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EXPLOREMY LIBRARY
 / Science
New Scientist The Collection

New Scientist The Collection Our Planet

New Scientist covers discoveries and ideas in science and technology that will change your life and the way you understand the world. New Scientist employs and commissions the best writers in their fields to provide in-depth but accessible coverage of the developments that matter. New Scientist: The Collection is a themed compilation of recent articles and special reports from our back catalogue, providing a book-length examination of some of the deepest questions known to humanity.

Country:
United Kingdom
Language:
English
Publisher:
New Scientist Ltd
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IN THIS ISSUE

2 min.
the wonders of the place we call home

WHAT does home mean to you? Probably somewhere familiar, comfortable and safe. Certainly, Earth provides all these things, and more besides. Yet the true nature of our home planet is far more awe-inspiring and mysterious, and sometimes hazardous in the extreme. Formed about 4.6 billion years ago from the debris of the big bang and long-dead stars, Earth started as just another ball of molten rock orbiting an unremarkable star. Yet somehow it became one of the most amazing planets in the universe: the only one we know of that harbours life. For this we must thank Earth’s unique character. Neither too hot nor too cold, it is rich in water and other life-friendly chemicals that are constantly recycled by a complex atmosphere and remarkably dynamic surface. It even has a giant…

20 min.
unknown earth our planet’s seven biggest mysteries

1 How come Earth got all the good stuff? Look around our solar system and you could be forgiven for thinking its eight planets drifted in from completely different parts of the cosmos. Yet they all formed from the same cloud of gas and dust that surrounded the sun more than 4.5 billion years ago. As gravity pulled this cloud together with the sun at its centre, dust grains collided and stuck to each other, growing in size and generating ever larger gravitational fields. These clumps collided and merged, building the planets we know today. That’s the big picture, but the details of what happened in the early stages of Earth’s life remain a mystery. Solving it is fundamental to understanding why Earth is so suitable for life. We know that its…

10 min.
rise of the upper crust

OLIVER JAGOUTZ doesn’t have much room for rocks in his narrow tenth-floor office at the Massachusetts Institute of Technology. But the geologist keeps a couple of samples on hand to show visitors how Earth produces something unique in the solar system: continents. The rocks come from a landscape half a world away, in the remote, hostile mountains of northern Pakistan. But they are a rare record of goings-on deep below Earth’s surface. Along with three to four tonnes of other rocks from the region that Jagoutz and his colleagues have gathered over the years, they could hold the key to the enduring mystery of our planet’s dry land – and much else besides. Earth’s surface is like no other in our solar system. Sitting atop the partially molten mass of the planet’s…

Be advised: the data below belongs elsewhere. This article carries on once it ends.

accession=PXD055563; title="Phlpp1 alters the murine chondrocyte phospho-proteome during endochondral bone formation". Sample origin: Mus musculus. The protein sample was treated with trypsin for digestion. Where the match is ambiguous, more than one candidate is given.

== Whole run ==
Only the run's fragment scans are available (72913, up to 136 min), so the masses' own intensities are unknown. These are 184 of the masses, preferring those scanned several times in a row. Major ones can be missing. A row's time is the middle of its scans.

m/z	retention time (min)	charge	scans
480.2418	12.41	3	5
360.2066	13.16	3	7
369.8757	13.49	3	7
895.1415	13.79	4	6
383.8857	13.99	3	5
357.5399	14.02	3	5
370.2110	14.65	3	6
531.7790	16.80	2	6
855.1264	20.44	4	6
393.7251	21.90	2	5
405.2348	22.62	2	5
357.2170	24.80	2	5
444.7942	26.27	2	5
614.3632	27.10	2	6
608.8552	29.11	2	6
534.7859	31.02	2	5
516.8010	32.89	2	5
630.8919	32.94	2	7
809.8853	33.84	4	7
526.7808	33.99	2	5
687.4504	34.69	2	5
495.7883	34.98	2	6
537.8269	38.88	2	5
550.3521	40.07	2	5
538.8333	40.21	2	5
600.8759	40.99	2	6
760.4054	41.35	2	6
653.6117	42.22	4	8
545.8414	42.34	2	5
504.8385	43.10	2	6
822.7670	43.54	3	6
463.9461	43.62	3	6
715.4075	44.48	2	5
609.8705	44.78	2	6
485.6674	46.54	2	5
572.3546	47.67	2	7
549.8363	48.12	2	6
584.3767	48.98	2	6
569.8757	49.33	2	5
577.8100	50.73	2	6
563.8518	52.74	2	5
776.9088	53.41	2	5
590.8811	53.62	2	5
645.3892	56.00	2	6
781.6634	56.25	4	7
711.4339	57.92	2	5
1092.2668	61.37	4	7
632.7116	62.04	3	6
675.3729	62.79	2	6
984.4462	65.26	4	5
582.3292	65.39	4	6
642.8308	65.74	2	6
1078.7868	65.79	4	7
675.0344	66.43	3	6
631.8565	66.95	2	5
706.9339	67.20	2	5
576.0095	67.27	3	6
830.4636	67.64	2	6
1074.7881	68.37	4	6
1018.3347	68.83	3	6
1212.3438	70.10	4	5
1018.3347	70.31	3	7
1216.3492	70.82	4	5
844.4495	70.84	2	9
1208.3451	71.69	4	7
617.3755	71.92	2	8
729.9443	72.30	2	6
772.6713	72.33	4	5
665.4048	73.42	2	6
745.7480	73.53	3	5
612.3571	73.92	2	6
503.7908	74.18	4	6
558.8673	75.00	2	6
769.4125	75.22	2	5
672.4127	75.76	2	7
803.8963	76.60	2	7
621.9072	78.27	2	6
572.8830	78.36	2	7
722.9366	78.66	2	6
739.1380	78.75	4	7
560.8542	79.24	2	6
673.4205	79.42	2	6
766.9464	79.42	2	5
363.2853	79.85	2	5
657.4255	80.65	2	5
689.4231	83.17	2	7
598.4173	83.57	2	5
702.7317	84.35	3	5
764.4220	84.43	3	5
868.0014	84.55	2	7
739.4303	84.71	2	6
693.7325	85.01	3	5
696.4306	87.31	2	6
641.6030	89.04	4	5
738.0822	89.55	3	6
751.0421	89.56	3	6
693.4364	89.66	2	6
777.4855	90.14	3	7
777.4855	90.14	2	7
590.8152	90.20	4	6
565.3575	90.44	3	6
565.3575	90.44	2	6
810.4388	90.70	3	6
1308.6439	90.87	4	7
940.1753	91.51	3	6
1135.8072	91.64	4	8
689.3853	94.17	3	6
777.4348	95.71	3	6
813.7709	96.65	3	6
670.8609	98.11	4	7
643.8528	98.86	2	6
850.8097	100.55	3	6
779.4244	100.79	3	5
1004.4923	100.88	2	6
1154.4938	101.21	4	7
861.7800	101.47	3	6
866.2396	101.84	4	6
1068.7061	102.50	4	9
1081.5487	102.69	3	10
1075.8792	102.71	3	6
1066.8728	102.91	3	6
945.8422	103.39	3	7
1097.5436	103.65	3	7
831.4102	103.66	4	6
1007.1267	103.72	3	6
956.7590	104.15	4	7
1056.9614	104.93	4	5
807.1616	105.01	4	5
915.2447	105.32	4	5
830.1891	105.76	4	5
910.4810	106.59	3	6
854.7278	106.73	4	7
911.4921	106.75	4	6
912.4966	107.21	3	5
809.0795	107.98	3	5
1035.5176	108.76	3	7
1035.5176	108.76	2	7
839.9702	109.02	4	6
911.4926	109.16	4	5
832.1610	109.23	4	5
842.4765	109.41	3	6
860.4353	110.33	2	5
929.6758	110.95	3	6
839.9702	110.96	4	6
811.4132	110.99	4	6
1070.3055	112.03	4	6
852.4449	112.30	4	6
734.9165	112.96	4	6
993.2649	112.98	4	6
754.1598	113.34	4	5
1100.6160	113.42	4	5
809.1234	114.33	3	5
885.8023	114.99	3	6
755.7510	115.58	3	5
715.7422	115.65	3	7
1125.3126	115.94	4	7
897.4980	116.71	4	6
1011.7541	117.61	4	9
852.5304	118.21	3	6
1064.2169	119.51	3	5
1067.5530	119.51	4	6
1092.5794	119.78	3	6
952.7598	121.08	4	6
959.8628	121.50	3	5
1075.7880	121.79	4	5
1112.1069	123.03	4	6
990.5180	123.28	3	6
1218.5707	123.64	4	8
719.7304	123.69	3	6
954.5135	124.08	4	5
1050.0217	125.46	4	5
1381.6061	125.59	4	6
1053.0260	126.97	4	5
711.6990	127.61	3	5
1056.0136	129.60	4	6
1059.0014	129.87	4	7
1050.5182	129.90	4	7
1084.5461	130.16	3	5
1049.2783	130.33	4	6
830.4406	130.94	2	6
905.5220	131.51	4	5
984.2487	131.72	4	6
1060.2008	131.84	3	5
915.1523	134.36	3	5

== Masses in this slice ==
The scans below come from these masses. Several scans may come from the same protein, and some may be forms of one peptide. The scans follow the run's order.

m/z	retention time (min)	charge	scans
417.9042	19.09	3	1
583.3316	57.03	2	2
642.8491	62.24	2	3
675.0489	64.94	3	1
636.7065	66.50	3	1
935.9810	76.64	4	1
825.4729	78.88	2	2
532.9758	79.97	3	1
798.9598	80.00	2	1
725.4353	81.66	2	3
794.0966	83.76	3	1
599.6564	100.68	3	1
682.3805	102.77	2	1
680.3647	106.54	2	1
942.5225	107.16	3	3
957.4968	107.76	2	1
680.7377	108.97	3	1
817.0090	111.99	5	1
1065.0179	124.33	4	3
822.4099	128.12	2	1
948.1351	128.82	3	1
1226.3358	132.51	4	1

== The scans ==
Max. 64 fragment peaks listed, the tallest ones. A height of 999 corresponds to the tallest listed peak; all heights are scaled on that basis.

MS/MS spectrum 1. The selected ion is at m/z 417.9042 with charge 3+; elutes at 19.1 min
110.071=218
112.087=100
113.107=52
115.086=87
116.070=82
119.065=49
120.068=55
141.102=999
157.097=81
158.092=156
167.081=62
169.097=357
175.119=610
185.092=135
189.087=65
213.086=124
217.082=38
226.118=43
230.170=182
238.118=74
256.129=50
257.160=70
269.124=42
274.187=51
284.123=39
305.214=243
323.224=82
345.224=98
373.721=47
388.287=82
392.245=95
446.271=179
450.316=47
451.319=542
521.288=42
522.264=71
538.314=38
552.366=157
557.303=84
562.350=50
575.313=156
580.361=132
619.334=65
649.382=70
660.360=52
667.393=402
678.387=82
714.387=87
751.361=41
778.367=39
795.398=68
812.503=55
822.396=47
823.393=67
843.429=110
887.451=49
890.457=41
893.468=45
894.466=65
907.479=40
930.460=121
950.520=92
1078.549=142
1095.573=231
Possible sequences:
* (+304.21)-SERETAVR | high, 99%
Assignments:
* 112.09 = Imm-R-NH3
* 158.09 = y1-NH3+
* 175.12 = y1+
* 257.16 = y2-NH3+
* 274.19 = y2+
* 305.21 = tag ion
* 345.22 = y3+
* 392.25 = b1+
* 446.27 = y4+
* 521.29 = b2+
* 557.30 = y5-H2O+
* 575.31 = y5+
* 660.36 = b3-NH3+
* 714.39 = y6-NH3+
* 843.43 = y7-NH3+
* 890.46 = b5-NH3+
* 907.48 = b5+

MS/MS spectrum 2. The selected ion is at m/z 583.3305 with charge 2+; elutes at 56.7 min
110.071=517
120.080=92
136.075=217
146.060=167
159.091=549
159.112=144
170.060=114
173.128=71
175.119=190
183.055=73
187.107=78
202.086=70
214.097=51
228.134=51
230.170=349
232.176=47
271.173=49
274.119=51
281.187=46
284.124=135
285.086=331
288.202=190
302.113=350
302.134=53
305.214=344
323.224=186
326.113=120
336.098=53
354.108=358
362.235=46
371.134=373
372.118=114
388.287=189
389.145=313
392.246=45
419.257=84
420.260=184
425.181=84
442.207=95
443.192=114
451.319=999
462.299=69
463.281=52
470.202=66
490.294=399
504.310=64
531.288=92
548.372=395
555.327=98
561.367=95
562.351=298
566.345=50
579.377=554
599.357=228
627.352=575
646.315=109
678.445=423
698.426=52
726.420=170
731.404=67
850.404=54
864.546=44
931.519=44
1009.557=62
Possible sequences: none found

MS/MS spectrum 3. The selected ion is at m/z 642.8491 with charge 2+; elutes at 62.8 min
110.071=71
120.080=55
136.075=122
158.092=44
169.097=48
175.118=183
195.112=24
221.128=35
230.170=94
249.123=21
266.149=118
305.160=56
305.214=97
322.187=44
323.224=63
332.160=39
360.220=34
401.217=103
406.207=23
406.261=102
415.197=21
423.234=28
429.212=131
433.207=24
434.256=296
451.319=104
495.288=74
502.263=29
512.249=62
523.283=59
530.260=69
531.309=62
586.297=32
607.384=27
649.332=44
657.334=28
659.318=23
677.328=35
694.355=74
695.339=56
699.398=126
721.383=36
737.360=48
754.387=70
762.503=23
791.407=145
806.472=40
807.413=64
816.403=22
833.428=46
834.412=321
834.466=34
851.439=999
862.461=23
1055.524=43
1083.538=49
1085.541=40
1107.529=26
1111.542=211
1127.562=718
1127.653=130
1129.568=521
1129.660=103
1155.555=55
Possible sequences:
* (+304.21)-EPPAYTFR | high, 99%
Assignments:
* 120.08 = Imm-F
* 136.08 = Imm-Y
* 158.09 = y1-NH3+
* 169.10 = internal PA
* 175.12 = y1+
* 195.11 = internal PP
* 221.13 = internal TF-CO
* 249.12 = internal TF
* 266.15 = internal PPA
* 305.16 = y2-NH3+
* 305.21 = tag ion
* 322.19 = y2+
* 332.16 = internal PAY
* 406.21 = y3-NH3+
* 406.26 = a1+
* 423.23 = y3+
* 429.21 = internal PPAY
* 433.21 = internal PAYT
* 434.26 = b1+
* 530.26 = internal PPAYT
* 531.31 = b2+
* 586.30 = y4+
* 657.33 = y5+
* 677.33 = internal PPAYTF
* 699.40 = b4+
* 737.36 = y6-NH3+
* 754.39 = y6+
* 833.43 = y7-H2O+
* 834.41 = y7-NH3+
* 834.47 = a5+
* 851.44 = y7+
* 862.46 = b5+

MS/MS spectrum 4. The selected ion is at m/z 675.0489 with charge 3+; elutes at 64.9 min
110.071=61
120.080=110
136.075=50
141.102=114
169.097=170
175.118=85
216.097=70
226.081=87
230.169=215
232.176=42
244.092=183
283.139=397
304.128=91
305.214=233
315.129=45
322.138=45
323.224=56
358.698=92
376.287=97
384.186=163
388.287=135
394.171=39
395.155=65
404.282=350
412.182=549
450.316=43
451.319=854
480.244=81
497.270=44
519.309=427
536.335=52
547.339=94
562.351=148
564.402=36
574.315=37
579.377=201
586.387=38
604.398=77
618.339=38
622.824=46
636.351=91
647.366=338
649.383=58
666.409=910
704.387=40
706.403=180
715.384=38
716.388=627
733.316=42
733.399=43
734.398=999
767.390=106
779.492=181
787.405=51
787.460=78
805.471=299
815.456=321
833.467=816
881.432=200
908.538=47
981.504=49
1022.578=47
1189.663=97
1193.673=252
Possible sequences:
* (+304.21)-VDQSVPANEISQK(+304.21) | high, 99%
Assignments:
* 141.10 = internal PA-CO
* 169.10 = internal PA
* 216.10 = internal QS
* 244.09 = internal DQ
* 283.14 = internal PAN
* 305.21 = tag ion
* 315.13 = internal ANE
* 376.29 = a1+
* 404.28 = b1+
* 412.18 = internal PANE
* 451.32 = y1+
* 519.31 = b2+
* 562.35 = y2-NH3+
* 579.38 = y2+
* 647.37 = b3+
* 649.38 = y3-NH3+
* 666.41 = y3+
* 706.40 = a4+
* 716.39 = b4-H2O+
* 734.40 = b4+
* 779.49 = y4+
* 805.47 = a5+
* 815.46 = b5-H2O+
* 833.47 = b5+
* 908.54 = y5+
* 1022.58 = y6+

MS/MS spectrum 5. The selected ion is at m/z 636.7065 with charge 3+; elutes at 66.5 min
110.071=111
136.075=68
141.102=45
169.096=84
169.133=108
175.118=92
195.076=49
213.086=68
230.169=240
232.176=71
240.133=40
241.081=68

1 min.
mystery of the missing lead

The geological formations of Kohistan have already revealed chunks of heavy rock dropping off Earth’s crust and into the mantle (see main story). But the region’s unique geography could also answer a perennially thorny question: why Earth’s composition doesn’t seem to match that of any meteorites. Meteorites are made of the raw material left over from the solar system’s construction phase that should also have gone into making our planet. Taking an average of all known terrestrial rocks gives an unusual ratio of two kinds of lead isotope formed by the decay of radioactive uranium, compared with “primitive” lead that has been around since Earth formed. For decades, geologists have searched for a missing reservoir of rocks with high levels of primitive lead. “It has to be stored somewhere. It hasn’t…

10 min.
driller thriller

AN UNLIKELY explorer is floating off the east coast of Japan. At first glance, the colossal ship resembles a cross between a cruise liner and the Eiffel Tower. Perched on deck are a helipad, several large cranes and a huge scaffold tower around 30 storeys high (see picture, overleaf). In the control room, a supervisor monitors the screens before setting the scaffold in motion. “Confirm the hole position,” he says. Inside the tower, machinery whirs as the world’s longest drill is lowered towards the ocean floor. Its ultimate destination, when it gets there, will be uncharted territory. So goes a typical day on board Chikyu, a Japanese drilling vessel designed for deep-sea geology. If it isn’t drilling into faultlines it is probing hydrothermal vents or underwater methane deposits. But ultimately the ship…

10 min.
messengers from the underworld

WILLIAM MCDONOUGH doesn’t mince his words about our attempts to get to grips with the lump of rock we call home. “Think of it as many blind people grabbing an elephant,” he says. While we learn ever more of other worlds in our solar system and beyond, our picture of the Earth beneath our feet remains surprisingly sketchy. What exactly is it made of? How did it form? We are left groping for answers. McDonough, a geochemist at the University of Maryland, aims to change that. His goal is to shed light on the planet’s most mysterious region – the vast netherworld of mantle that lies between the hot central core and thin outer crust. Light, though, is not McDonough’s thing: he and his colleagues are planning to get their answers…